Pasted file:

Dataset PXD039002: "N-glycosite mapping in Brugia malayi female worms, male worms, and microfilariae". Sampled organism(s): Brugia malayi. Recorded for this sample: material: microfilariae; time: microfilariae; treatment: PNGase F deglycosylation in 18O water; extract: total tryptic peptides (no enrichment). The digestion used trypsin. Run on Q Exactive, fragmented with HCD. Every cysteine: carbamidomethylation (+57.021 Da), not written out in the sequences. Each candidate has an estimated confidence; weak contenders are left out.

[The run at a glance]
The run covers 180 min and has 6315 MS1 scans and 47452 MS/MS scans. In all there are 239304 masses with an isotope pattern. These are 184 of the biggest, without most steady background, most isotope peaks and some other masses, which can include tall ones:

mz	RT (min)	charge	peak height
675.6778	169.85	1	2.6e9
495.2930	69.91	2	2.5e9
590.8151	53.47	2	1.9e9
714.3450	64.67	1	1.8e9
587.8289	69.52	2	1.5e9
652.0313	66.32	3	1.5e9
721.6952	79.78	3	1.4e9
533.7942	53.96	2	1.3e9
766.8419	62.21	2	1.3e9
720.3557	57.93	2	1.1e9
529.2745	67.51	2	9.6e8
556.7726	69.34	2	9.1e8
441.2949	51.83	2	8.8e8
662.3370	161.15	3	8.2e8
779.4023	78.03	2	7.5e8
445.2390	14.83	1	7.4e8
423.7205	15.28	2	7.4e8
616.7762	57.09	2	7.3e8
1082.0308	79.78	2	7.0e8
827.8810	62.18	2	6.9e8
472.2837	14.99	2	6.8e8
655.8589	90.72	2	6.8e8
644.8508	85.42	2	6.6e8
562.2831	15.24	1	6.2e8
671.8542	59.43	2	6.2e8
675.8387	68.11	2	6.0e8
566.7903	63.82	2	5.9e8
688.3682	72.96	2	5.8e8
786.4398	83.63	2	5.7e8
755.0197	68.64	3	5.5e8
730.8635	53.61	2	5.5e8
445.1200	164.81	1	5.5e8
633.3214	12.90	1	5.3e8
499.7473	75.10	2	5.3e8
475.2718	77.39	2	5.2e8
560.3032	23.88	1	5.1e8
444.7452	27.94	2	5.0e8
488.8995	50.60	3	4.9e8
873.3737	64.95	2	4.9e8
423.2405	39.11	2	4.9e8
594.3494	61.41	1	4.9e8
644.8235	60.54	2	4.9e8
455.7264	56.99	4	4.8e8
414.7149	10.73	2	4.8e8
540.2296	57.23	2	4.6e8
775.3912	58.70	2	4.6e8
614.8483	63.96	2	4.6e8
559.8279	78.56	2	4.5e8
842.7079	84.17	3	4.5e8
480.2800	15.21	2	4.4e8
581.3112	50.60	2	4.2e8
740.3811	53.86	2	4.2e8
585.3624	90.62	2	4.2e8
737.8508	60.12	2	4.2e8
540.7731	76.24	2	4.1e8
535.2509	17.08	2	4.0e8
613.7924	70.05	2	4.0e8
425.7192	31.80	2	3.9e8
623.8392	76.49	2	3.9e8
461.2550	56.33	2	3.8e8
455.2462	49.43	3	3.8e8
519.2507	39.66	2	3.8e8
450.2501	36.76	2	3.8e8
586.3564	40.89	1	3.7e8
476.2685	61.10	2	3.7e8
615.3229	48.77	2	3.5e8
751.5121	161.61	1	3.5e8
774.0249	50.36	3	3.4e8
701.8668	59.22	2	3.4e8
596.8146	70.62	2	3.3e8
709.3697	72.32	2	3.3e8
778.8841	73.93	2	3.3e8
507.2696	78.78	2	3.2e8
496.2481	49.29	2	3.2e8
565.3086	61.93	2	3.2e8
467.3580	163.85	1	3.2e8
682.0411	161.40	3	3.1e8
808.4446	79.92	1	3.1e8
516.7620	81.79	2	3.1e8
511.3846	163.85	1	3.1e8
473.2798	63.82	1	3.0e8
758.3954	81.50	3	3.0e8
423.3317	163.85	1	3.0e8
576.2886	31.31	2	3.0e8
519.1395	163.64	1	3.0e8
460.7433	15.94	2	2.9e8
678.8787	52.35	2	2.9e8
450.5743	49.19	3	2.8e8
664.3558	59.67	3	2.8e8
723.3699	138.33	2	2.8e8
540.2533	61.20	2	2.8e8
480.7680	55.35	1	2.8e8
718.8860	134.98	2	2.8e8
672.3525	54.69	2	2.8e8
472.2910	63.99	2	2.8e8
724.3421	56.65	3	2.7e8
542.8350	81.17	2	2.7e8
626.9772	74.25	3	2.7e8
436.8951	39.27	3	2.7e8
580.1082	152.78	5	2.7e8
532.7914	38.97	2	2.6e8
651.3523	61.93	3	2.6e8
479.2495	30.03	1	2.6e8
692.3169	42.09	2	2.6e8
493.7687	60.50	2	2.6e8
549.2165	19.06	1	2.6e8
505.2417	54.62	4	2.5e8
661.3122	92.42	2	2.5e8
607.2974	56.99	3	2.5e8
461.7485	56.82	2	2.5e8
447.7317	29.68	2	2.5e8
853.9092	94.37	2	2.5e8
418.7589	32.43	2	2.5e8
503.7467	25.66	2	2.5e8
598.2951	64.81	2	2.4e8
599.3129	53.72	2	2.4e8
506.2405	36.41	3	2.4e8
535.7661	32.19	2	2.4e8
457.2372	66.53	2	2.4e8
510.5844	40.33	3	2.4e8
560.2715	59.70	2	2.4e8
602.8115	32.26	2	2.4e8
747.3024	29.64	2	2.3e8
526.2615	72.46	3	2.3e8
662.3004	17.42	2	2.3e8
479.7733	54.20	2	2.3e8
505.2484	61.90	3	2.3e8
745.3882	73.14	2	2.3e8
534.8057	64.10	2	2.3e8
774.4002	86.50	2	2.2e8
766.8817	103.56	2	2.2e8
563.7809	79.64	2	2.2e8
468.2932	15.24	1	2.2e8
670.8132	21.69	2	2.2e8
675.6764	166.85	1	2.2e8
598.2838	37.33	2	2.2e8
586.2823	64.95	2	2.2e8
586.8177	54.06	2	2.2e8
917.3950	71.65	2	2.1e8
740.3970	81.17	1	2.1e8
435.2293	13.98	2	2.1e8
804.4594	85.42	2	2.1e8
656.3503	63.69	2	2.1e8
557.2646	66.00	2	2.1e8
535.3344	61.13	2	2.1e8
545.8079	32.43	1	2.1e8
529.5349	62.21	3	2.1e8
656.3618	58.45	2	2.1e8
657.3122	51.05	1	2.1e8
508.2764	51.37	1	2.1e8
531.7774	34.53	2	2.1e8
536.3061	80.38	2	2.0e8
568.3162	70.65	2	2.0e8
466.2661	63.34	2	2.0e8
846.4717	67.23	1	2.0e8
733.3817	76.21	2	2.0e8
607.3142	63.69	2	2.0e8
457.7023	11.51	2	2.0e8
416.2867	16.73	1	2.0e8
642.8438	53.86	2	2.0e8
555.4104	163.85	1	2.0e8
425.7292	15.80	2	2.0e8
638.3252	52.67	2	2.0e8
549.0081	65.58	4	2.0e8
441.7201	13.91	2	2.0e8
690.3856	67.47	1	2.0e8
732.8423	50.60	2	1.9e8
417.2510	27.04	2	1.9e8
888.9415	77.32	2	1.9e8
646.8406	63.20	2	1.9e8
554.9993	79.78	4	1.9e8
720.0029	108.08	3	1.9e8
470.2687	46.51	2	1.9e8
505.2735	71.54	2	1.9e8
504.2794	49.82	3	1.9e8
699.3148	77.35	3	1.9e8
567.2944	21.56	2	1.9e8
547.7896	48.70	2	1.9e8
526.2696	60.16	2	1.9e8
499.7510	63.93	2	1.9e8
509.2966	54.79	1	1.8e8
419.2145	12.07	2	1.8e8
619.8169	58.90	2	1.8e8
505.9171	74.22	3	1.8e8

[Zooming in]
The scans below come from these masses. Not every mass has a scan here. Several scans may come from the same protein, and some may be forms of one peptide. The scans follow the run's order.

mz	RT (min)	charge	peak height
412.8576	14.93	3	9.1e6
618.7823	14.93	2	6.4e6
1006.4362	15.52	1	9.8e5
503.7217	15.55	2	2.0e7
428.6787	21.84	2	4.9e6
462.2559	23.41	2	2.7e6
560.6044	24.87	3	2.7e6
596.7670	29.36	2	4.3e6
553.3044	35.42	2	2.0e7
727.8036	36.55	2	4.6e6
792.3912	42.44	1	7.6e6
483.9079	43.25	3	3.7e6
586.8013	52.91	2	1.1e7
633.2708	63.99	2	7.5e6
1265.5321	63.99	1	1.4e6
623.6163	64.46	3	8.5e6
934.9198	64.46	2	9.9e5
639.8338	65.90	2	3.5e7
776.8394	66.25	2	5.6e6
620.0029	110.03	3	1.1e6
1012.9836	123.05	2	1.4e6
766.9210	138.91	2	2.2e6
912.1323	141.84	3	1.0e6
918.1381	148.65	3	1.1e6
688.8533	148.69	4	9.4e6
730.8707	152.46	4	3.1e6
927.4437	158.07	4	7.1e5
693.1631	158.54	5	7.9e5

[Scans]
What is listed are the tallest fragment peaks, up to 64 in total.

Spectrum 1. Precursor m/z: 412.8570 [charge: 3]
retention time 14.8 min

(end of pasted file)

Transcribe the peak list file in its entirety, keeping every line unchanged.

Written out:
Dataset PXD039002: "N-glycosite mapping in Brugia malayi female worms, male worms, and microfilariae". Sampled organism(s): Brugia malayi. Recorded for this sample: material: microfilariae; time: microfilariae; treatment: PNGase F deglycosylation in 18O water; extract: total tryptic peptides (no enrichment). The digestion used trypsin. Run on Q Exactive, fragmented with HCD. Every cysteine: carbamidomethylation (+57.021 Da), not written out in the sequences. Each candidate has an estimated confidence; weak contenders are left out.

[The run at a glance]
The run covers 180 min and has 6315 MS1 scans and 47452 MS/MS scans. In all there are 239304 masses with an isotope pattern. These are 184 of the biggest, without most steady background, most isotope peaks and some other masses, which can include tall ones:

mz	RT (min)	charge	peak height
675.6778	169.85	1	2.6e9
495.2930	69.91	2	2.5e9
590.8151	53.47	2	1.9e9
714.3450	64.67	1	1.8e9
587.8289	69.52	2	1.5e9
652.0313	66.32	3	1.5e9
721.6952	79.78	3	1.4e9
533.7942	53.96	2	1.3e9
766.8419	62.21	2	1.3e9
720.3557	57.93	2	1.1e9
529.2745	67.51	2	9.6e8
556.7726	69.34	2	9.1e8
441.2949	51.83	2	8.8e8
662.3370	161.15	3	8.2e8
779.4023	78.03	2	7.5e8
445.2390	14.83	1	7.4e8
423.7205	15.28	2	7.4e8
616.7762	57.09	2	7.3e8
1082.0308	79.78	2	7.0e8
827.8810	62.18	2	6.9e8
472.2837	14.99	2	6.8e8
655.8589	90.72	2	6.8e8
644.8508	85.42	2	6.6e8
562.2831	15.24	1	6.2e8
671.8542	59.43	2	6.2e8
675.8387	68.11	2	6.0e8
566.7903	63.82	2	5.9e8
688.3682	72.96	2	5.8e8
786.4398	83.63	2	5.7e8
755.0197	68.64	3	5.5e8
730.8635	53.61	2	5.5e8
445.1200	164.81	1	5.5e8
633.3214	12.90	1	5.3e8
499.7473	75.10	2	5.3e8
475.2718	77.39	2	5.2e8
560.3032	23.88	1	5.1e8
444.7452	27.94	2	5.0e8
488.8995	50.60	3	4.9e8
873.3737	64.95	2	4.9e8
423.2405	39.11	2	4.9e8
594.3494	61.41	1	4.9e8
644.8235	60.54	2	4.9e8
455.7264	56.99	4	4.8e8
414.7149	10.73	2	4.8e8
540.2296	57.23	2	4.6e8
775.3912	58.70	2	4.6e8
614.8483	63.96	2	4.6e8
559.8279	78.56	2	4.5e8
842.7079	84.17	3	4.5e8
480.2800	15.21	2	4.4e8
581.3112	50.60	2	4.2e8
740.3811	53.86	2	4.2e8
585.3624	90.62	2	4.2e8
737.8508	60.12	2	4.2e8
540.7731	76.24	2	4.1e8
535.2509	17.08	2	4.0e8
613.7924	70.05	2	4.0e8
425.7192	31.80	2	3.9e8
623.8392	76.49	2	3.9e8
461.2550	56.33	2	3.8e8
455.2462	49.43	3	3.8e8
519.2507	39.66	2	3.8e8
450.2501	36.76	2	3.8e8
586.3564	40.89	1	3.7e8
476.2685	61.10	2	3.7e8
615.3229	48.77	2	3.5e8
751.5121	161.61	1	3.5e8
774.0249	50.36	3	3.4e8
701.8668	59.22	2	3.4e8
596.8146	70.62	2	3.3e8
709.3697	72.32	2	3.3e8
778.8841	73.93	2	3.3e8
507.2696	78.78	2	3.2e8
496.2481	49.29	2	3.2e8
565.3086	61.93	2	3.2e8
467.3580	163.85	1	3.2e8
682.0411	161.40	3	3.1e8
808.4446	79.92	1	3.1e8
516.7620	81.79	2	3.1e8
511.3846	163.85	1	3.1e8
473.2798	63.82	1	3.0e8
758.3954	81.50	3	3.0e8
423.3317	163.85	1	3.0e8
576.2886	31.31	2	3.0e8
519.1395	163.64	1	3.0e8
460.7433	15.94	2	2.9e8
678.8787	52.35	2	2.9e8
450.5743	49.19	3	2.8e8
664.3558	59.67	3	2.8e8
723.3699	138.33	2	2.8e8
540.2533	61.20	2	2.8e8
480.7680	55.35	1	2.8e8
718.8860	134.98	2	2.8e8
672.3525	54.69	2	2.8e8
472.2910	63.99	2	2.8e8
724.3421	56.65	3	2.7e8
542.8350	81.17	2	2.7e8
626.9772	74.25	3	2.7e8
436.8951	39.27	3	2.7e8
580.1082	152.78	5	2.7e8
532.7914	38.97	2	2.6e8
651.3523	61.93	3	2.6e8
479.2495	30.03	1	2.6e8
692.3169	42.09	2	2.6e8
493.7687	60.50	2	2.6e8
549.2165	19.06	1	2.6e8
505.2417	54.62	4	2.5e8
661.3122	92.42	2	2.5e8
607.2974	56.99	3	2.5e8
461.7485	56.82	2	2.5e8
447.7317	29.68	2	2.5e8
853.9092	94.37	2	2.5e8
418.7589	32.43	2	2.5e8
503.7467	25.66	2	2.5e8
598.2951	64.81	2	2.4e8
599.3129	53.72	2	2.4e8
506.2405	36.41	3	2.4e8
535.7661	32.19	2	2.4e8
457.2372	66.53	2	2.4e8
510.5844	40.33	3	2.4e8
560.2715	59.70	2	2.4e8
602.8115	32.26	2	2.4e8
747.3024	29.64	2	2.3e8
526.2615	72.46	3	2.3e8
662.3004	17.42	2	2.3e8
479.7733	54.20	2	2.3e8
505.2484	61.90	3	2.3e8
745.3882	73.14	2	2.3e8
534.8057	64.10	2	2.3e8
774.4002	86.50	2	2.2e8
766.8817	103.56	2	2.2e8
563.7809	79.64	2	2.2e8
468.2932	15.24	1	2.2e8
670.8132	21.69	2	2.2e8
675.6764	166.85	1	2.2e8
598.2838	37.33	2	2.2e8
586.2823	64.95	2	2.2e8
586.8177	54.06	2	2.2e8
917.3950	71.65	2	2.1e8
740.3970	81.17	1	2.1e8
435.2293	13.98	2	2.1e8
804.4594	85.42	2	2.1e8
656.3503	63.69	2	2.1e8
557.2646	66.00	2	2.1e8
535.3344	61.13	2	2.1e8
545.8079	32.43	1	2.1e8
529.5349	62.21	3	2.1e8
656.3618	58.45	2	2.1e8
657.3122	51.05	1	2.1e8
508.2764	51.37	1	2.1e8
531.7774	34.53	2	2.1e8
536.3061	80.38	2	2.0e8
568.3162	70.65	2	2.0e8
466.2661	63.34	2	2.0e8
846.4717	67.23	1	2.0e8
733.3817	76.21	2	2.0e8
607.3142	63.69	2	2.0e8
457.7023	11.51	2	2.0e8
416.2867	16.73	1	2.0e8
642.8438	53.86	2	2.0e8
555.4104	163.85	1	2.0e8
425.7292	15.80	2	2.0e8
638.3252	52.67	2	2.0e8
549.0081	65.58	4	2.0e8
441.7201	13.91	2	2.0e8
690.3856	67.47	1	2.0e8
732.8423	50.60	2	1.9e8
417.2510	27.04	2	1.9e8
888.9415	77.32	2	1.9e8
646.8406	63.20	2	1.9e8
554.9993	79.78	4	1.9e8
720.0029	108.08	3	1.9e8
470.2687	46.51	2	1.9e8
505.2735	71.54	2	1.9e8
504.2794	49.82	3	1.9e8
699.3148	77.35	3	1.9e8
567.2944	21.56	2	1.9e8
547.7896	48.70	2	1.9e8
526.2696	60.16	2	1.9e8
499.7510	63.93	2	1.9e8
509.2966	54.79	1	1.8e8
419.2145	12.07	2	1.8e8
619.8169	58.90	2	1.8e8
505.9171	74.22	3	1.8e8

[Zooming in]
The scans below come from these masses. Not every mass has a scan here. Several scans may come from the same protein, and some may be forms of one peptide. The scans follow the run's order.

mz	RT (min)	charge	peak height
412.8576	14.93	3	9.1e6
618.7823	14.93	2	6.4e6
1006.4362	15.52	1	9.8e5
503.7217	15.55	2	2.0e7
428.6787	21.84	2	4.9e6
462.2559	23.41	2	2.7e6
560.6044	24.87	3	2.7e6
596.7670	29.36	2	4.3e6
553.3044	35.42	2	2.0e7
727.8036	36.55	2	4.6e6
792.3912	42.44	1	7.6e6
483.9079	43.25	3	3.7e6
586.8013	52.91	2	1.1e7
633.2708	63.99	2	7.5e6
1265.5321	63.99	1	1.4e6
623.6163	64.46	3	8.5e6
934.9198	64.46	2	9.9e5
639.8338	65.90	2	3.5e7
776.8394	66.25	2	5.6e6
620.0029	110.03	3	1.1e6
1012.9836	123.05	2	1.4e6
766.9210	138.91	2	2.2e6
912.1323	141.84	3	1.0e6
918.1381	148.65	3	1.1e6
688.8533	148.69	4	9.4e6
730.8707	152.46	4	3.1e6
927.4437	158.07	4	7.1e5
693.1631	158.54	5	7.9e5

[Scans]
What is listed are the tallest fragment peaks, up to 64 in total.

Spectrum 1. Precursor m/z: 412.8570 [charge: 3]
retention time 14.8 min